Love at first flight: Mating errors, population genetics, and the slow spread of an invader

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University of New Brunswick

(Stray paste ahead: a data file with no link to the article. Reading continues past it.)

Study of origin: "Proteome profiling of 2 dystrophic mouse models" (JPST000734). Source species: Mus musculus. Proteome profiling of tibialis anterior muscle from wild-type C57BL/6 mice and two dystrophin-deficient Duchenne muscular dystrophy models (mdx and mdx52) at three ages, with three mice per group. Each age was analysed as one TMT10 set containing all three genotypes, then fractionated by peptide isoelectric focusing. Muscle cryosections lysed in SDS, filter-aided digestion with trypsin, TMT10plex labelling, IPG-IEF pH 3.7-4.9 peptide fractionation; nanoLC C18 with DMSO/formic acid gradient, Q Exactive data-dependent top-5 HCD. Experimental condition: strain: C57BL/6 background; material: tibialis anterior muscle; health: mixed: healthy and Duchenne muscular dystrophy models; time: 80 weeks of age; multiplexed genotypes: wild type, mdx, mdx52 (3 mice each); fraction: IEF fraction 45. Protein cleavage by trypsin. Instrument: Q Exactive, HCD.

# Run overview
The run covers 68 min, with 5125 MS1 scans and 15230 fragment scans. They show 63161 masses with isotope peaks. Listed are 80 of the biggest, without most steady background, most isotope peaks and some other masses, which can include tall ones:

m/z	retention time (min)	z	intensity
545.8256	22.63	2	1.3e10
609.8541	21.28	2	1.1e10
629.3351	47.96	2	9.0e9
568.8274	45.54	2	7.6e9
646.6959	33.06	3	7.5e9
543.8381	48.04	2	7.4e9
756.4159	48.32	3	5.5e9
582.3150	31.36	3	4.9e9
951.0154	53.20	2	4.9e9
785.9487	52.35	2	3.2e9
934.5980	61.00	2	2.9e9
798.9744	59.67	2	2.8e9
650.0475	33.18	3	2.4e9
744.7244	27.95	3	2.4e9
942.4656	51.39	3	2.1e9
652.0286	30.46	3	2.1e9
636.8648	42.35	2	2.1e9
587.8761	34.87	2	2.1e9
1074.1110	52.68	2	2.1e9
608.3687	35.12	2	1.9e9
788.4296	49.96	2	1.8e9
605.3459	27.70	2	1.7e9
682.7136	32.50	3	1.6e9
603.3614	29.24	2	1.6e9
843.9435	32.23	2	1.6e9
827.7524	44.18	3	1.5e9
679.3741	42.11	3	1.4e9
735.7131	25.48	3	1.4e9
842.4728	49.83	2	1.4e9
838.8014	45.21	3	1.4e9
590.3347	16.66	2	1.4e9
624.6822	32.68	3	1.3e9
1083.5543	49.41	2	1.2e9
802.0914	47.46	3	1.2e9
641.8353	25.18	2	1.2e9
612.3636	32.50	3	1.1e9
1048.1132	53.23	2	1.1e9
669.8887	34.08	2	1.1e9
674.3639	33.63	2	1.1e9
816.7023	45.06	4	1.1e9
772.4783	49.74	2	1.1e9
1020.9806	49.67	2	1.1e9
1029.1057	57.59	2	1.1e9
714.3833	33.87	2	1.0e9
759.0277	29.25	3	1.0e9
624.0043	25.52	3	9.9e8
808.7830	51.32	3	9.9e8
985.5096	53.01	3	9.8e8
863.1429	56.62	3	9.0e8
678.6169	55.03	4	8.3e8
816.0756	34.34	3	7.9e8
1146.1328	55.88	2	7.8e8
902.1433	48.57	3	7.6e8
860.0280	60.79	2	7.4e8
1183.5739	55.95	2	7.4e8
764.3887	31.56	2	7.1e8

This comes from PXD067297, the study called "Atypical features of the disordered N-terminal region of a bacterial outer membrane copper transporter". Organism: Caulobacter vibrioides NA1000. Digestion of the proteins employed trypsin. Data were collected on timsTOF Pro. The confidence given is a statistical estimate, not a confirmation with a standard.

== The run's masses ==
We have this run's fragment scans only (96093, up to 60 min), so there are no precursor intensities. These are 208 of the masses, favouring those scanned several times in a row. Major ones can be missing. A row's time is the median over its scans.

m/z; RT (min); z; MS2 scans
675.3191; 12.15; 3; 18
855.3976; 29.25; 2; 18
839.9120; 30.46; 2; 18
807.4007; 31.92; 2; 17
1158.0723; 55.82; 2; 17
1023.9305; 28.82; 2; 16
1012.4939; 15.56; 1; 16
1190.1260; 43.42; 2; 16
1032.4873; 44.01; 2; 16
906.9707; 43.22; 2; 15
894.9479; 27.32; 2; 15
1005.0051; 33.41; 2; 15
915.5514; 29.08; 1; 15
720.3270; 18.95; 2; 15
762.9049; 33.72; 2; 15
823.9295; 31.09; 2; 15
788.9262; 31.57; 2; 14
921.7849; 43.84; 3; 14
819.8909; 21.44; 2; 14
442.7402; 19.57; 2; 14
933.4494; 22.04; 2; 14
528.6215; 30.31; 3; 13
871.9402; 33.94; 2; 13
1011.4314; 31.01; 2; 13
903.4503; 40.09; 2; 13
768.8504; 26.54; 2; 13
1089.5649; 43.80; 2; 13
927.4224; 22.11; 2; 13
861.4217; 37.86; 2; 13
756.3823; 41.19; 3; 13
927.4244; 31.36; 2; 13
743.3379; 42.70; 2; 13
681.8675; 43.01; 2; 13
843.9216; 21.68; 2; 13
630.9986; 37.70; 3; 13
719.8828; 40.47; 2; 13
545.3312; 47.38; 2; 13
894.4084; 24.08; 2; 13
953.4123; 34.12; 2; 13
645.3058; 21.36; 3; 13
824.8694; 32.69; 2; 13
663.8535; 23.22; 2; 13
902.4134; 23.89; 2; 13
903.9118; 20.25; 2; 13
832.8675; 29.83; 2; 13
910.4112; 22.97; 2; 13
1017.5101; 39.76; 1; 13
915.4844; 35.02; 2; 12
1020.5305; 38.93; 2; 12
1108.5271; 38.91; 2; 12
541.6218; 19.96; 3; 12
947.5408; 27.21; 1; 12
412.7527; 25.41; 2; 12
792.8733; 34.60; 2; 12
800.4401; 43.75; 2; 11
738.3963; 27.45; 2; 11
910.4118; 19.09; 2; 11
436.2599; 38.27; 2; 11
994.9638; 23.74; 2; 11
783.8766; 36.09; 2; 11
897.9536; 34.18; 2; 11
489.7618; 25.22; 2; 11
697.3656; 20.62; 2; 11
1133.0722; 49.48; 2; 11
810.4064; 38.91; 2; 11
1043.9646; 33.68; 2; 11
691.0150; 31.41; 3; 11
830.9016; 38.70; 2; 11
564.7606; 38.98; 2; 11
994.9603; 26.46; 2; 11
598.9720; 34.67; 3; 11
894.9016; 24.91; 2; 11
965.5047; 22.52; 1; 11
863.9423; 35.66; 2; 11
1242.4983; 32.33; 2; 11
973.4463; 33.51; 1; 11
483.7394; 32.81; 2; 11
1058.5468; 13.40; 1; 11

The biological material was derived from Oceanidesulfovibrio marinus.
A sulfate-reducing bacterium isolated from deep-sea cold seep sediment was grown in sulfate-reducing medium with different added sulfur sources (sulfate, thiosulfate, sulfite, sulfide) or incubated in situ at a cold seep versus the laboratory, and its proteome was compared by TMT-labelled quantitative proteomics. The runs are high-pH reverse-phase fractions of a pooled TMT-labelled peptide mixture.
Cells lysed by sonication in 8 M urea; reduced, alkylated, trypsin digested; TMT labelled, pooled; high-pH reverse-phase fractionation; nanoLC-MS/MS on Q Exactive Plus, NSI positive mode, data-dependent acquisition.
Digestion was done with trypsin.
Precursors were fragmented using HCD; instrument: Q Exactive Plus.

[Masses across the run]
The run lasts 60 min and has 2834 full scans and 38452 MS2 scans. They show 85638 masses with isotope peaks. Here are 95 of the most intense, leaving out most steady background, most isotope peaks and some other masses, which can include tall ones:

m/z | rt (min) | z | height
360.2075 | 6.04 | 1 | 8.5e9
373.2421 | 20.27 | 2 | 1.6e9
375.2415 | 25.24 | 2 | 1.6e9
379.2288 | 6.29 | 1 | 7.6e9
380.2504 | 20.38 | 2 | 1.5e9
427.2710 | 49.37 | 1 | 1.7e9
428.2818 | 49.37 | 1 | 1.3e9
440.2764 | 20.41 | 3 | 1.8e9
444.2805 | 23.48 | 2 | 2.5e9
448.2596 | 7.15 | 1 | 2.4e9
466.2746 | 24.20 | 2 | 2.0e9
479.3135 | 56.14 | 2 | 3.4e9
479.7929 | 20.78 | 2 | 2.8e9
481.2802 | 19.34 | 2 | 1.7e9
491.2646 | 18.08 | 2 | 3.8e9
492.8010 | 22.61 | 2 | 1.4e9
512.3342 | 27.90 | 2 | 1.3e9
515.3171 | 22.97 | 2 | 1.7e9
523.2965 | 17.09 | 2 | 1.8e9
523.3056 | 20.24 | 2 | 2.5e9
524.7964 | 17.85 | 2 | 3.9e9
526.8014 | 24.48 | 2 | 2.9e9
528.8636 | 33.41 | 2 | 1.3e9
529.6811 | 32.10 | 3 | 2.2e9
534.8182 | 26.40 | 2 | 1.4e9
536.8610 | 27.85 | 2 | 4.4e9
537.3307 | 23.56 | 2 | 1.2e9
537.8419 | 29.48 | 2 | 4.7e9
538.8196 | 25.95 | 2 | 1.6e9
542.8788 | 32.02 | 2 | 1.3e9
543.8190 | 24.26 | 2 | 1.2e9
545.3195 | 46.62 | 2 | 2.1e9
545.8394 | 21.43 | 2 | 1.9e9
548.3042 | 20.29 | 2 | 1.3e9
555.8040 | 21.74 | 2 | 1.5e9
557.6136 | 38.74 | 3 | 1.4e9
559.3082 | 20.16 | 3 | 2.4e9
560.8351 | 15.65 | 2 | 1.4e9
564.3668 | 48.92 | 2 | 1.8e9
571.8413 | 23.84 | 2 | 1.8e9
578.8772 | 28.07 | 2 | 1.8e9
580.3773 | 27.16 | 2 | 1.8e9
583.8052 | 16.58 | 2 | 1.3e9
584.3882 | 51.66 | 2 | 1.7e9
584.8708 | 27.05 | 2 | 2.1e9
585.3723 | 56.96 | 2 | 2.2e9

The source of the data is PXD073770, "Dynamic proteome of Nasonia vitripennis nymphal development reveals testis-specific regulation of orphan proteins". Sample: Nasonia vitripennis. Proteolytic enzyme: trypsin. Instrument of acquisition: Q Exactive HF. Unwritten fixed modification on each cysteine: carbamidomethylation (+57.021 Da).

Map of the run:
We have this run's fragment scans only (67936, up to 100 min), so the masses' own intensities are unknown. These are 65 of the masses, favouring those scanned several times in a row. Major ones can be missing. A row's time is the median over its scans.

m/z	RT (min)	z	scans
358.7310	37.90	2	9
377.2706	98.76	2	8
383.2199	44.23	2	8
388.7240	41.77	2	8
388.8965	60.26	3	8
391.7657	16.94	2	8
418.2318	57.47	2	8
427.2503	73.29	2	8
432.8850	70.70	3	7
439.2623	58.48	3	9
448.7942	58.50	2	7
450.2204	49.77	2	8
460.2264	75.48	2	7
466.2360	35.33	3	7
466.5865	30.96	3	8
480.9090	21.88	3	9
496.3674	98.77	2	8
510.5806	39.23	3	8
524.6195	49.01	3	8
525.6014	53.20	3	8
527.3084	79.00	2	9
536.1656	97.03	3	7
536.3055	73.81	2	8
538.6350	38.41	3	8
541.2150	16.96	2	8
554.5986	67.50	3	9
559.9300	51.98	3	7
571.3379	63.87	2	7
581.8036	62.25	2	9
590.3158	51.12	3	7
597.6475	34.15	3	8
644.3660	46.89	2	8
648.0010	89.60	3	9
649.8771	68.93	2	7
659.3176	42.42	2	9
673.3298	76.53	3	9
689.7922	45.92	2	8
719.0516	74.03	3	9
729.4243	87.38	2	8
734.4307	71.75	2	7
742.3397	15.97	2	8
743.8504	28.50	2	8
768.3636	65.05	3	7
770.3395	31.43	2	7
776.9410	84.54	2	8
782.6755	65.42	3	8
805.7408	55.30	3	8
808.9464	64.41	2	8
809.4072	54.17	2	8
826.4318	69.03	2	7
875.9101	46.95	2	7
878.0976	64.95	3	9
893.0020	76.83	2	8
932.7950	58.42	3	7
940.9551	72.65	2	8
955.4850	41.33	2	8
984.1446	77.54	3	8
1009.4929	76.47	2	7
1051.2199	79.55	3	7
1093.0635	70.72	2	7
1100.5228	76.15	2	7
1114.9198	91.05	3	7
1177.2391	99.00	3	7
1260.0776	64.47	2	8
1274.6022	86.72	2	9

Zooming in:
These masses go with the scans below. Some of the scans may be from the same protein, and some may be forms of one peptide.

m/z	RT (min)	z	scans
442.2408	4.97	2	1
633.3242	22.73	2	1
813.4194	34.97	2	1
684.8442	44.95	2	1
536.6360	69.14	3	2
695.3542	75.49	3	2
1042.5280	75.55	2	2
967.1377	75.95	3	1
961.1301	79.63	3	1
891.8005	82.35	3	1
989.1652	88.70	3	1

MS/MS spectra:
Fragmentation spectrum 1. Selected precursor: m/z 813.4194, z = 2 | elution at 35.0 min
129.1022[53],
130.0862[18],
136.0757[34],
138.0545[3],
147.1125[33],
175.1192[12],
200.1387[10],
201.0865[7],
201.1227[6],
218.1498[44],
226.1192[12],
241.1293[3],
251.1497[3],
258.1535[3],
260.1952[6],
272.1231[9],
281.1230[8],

This thesis investigates mating interactions and population genetics of the invasive Tetropium fuscum Fabricius (Coleoptera: Cerambycidae) and its native congener, Tetropium cinnamopterum Kirby (Coleoptera: Cerambycidae) in Nova Scotia, Canada, to help explain the slow spatial spread of T. fuscum in North America. Tetropium fuscum first appeared in North America in about 1990 and has since outcompeted the native T. cinnamopterum in the sympatric zone and spread approximately 150 km from its point of entry but has since halted its spread. Tetropium fuscum and T. cinnamopterum have common host plants, overlapping flight periods and share the same male-produced sex-aggregation pheromone, fuscumol, that attracts both sexes. These species would have ample opportunity to encounter each other in the field due to these similarities suggesting hybridization is a possibility. Our mating behaviour experiments showed males of both species make mating errors under no-choice mating conditions. Under choice mating conditions T. cinnamopterum males show a strong preference for same-species females but T. fuscum is less discriminating. We designed a species discriminating SNP assay with the goal of detecting hybridization to confirm that mating errors also take place in the field. We found low levels of introgression in the sympatric zone as well as the presence of cryptic individuals that morphologically present as T. cinnamopterum while genetically presenting as T. fuscum. We investigated the possibility that female body size rather than species influences mate choice in Tetropium. Tetropium cinnamopterum females are significantly larger than T. fuscum females although body size was not a determining factor in male mate choice for these species. Our findings suggest heterospecific matings between these species happen but may be rare and the resulting offspring may not be as fit as their parents, which could exacerbate Allee effects at the edge range of T. fuscum and reinforce its apparently pinned range border.